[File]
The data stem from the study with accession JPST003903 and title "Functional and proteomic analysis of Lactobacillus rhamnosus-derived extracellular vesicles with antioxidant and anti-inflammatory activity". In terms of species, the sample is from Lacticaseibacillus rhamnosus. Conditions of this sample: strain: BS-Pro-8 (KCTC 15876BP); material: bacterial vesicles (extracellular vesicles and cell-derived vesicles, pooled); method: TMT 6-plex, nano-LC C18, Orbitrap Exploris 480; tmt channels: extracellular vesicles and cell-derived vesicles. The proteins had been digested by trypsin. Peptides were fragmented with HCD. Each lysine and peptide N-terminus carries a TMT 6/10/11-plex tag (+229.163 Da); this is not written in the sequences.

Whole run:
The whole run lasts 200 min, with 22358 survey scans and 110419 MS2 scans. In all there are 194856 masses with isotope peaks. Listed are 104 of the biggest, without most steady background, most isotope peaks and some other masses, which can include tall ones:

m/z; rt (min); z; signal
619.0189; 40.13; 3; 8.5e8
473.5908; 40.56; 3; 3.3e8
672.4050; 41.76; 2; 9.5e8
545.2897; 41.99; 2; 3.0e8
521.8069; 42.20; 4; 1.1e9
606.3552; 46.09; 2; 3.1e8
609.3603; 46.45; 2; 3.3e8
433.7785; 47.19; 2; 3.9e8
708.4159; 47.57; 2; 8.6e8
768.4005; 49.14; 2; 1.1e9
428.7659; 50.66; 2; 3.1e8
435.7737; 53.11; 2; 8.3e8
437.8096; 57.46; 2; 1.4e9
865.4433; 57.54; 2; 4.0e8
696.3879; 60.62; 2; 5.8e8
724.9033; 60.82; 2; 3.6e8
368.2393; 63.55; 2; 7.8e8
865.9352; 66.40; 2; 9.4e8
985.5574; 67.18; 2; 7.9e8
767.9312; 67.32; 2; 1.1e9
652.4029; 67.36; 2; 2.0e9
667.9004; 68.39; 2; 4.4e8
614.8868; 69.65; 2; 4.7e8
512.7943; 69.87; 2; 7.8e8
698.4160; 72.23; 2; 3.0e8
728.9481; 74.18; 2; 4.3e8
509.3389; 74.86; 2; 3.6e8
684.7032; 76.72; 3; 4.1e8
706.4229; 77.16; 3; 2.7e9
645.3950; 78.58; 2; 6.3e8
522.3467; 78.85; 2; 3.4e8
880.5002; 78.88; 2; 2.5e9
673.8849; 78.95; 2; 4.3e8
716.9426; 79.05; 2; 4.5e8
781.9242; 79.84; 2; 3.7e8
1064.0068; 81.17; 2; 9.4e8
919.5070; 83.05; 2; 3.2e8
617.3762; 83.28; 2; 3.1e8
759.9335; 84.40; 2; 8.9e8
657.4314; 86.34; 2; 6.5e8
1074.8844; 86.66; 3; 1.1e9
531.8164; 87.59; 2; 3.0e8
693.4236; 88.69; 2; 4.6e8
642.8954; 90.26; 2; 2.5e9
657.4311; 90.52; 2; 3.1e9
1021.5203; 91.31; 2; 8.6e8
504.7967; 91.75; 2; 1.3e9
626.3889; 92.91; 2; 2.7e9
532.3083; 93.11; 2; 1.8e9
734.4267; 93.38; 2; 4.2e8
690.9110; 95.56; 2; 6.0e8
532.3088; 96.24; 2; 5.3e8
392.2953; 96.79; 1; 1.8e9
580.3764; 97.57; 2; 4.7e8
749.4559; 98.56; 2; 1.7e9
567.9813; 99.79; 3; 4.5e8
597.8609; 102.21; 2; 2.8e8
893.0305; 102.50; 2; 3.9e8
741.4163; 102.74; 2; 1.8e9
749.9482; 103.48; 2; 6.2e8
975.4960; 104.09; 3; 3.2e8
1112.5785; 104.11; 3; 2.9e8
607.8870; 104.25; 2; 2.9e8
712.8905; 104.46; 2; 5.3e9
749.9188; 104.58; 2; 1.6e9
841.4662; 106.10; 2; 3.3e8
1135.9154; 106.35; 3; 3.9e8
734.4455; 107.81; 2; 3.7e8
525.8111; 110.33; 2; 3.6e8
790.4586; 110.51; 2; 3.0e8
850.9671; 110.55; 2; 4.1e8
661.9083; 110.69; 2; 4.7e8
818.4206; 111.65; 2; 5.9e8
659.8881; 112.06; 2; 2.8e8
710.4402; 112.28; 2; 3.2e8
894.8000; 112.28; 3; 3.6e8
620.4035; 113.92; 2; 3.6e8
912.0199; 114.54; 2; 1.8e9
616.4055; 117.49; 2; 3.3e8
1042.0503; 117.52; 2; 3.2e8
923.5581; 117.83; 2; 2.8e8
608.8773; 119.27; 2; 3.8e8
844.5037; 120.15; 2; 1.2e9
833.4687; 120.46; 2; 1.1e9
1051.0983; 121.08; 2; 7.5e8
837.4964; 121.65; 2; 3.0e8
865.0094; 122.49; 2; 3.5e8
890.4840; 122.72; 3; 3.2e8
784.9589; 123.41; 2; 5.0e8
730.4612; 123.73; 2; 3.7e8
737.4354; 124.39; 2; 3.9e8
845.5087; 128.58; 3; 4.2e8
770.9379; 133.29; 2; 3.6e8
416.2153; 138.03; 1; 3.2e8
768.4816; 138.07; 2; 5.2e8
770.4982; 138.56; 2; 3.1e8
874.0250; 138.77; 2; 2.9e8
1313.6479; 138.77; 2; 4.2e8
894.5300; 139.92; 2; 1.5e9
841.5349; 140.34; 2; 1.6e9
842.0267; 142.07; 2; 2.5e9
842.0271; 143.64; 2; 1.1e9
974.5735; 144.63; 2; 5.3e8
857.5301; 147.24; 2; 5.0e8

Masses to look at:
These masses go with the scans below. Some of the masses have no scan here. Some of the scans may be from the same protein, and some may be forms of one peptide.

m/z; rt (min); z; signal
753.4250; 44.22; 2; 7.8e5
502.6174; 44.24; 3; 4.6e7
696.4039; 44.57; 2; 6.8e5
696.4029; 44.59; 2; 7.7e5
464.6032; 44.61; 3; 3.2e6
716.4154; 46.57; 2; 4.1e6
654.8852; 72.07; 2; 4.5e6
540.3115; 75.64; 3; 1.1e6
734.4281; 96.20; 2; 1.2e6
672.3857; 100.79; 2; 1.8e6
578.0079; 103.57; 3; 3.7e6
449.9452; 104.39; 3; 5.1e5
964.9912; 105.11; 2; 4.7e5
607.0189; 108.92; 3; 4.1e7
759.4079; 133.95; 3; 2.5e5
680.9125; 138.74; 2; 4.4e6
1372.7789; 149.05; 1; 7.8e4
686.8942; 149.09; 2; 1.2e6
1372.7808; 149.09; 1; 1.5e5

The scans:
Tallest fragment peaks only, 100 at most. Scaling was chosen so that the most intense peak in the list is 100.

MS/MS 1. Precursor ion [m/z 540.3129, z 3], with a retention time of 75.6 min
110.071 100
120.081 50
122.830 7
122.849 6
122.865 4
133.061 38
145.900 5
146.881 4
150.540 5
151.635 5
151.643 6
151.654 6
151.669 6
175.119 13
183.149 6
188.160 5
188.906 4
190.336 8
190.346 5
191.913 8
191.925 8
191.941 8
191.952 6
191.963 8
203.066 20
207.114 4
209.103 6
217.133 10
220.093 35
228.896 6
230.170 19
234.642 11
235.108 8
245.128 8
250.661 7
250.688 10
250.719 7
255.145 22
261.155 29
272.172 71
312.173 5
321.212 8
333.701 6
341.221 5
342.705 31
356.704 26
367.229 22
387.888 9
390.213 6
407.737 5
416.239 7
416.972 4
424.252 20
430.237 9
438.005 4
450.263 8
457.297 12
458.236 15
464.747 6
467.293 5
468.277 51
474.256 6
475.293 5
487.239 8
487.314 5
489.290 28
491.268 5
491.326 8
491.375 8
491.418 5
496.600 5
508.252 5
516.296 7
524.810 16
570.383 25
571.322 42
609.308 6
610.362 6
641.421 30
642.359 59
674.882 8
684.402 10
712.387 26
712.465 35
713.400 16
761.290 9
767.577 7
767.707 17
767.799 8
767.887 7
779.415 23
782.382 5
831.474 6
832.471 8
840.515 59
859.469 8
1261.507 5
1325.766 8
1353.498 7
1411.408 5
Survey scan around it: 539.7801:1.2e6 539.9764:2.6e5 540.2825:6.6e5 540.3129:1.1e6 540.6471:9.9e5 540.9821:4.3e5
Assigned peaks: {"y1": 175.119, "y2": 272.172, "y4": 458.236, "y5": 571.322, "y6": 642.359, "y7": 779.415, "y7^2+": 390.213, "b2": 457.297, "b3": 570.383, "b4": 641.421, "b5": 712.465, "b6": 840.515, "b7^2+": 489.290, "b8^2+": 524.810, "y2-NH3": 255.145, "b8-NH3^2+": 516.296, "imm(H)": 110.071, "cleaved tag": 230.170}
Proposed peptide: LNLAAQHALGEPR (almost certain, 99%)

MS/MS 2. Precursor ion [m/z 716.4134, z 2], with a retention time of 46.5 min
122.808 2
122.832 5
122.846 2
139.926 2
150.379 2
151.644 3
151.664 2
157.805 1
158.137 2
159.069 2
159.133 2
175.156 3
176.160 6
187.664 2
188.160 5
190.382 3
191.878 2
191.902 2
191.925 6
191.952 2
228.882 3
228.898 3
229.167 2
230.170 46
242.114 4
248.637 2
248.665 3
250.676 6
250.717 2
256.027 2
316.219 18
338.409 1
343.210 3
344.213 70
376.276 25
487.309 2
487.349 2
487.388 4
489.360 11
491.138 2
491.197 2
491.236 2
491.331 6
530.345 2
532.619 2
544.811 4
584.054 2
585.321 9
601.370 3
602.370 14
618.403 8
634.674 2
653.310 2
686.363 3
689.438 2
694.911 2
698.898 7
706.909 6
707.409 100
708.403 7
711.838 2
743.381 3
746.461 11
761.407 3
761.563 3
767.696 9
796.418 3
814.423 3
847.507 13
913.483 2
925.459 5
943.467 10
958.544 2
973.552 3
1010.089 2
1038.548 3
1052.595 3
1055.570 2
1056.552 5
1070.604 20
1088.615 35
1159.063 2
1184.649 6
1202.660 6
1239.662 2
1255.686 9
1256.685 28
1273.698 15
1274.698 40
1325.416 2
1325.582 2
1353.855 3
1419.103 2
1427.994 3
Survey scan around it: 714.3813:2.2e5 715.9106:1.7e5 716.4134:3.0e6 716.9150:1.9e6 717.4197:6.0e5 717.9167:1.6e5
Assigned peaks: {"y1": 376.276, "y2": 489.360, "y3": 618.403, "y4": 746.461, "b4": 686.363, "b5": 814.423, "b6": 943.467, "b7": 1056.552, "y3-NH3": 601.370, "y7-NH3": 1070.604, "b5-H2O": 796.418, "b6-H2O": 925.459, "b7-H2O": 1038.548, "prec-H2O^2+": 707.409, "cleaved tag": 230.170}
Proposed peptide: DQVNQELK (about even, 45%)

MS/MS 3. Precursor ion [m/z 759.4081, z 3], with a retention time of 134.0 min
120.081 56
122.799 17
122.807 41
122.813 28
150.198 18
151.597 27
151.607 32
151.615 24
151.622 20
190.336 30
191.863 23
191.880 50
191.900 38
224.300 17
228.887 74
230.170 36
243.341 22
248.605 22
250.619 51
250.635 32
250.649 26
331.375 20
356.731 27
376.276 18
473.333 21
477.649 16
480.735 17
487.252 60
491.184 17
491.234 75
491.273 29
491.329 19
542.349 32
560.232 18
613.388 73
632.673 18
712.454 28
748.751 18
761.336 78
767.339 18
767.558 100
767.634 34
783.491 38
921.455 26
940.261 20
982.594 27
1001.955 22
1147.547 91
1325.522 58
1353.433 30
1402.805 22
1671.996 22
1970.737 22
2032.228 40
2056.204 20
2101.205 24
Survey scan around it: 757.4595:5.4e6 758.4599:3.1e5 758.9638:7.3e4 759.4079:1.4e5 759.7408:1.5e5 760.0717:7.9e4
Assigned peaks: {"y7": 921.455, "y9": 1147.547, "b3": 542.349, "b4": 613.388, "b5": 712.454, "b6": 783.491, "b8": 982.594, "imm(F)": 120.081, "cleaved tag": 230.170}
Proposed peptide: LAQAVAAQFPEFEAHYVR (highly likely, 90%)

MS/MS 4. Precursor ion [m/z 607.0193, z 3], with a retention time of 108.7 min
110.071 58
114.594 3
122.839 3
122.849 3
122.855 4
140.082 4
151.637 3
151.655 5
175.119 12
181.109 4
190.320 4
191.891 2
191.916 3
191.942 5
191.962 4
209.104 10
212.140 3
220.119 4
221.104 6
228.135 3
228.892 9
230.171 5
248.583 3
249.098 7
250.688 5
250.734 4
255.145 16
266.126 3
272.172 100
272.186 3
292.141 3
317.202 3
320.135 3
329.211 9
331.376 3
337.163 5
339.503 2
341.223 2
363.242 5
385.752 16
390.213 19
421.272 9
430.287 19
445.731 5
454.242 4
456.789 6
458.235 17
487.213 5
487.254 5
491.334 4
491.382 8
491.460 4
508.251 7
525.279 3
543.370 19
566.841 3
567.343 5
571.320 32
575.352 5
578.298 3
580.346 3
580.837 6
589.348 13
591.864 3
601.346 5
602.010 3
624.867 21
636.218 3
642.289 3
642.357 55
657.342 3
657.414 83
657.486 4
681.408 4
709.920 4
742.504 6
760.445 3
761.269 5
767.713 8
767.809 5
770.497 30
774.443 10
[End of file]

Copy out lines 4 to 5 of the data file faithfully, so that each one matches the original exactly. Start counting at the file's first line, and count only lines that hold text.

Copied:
m/z; rt (min); z; signal
619.0189; 40.13; 3; 8.5e8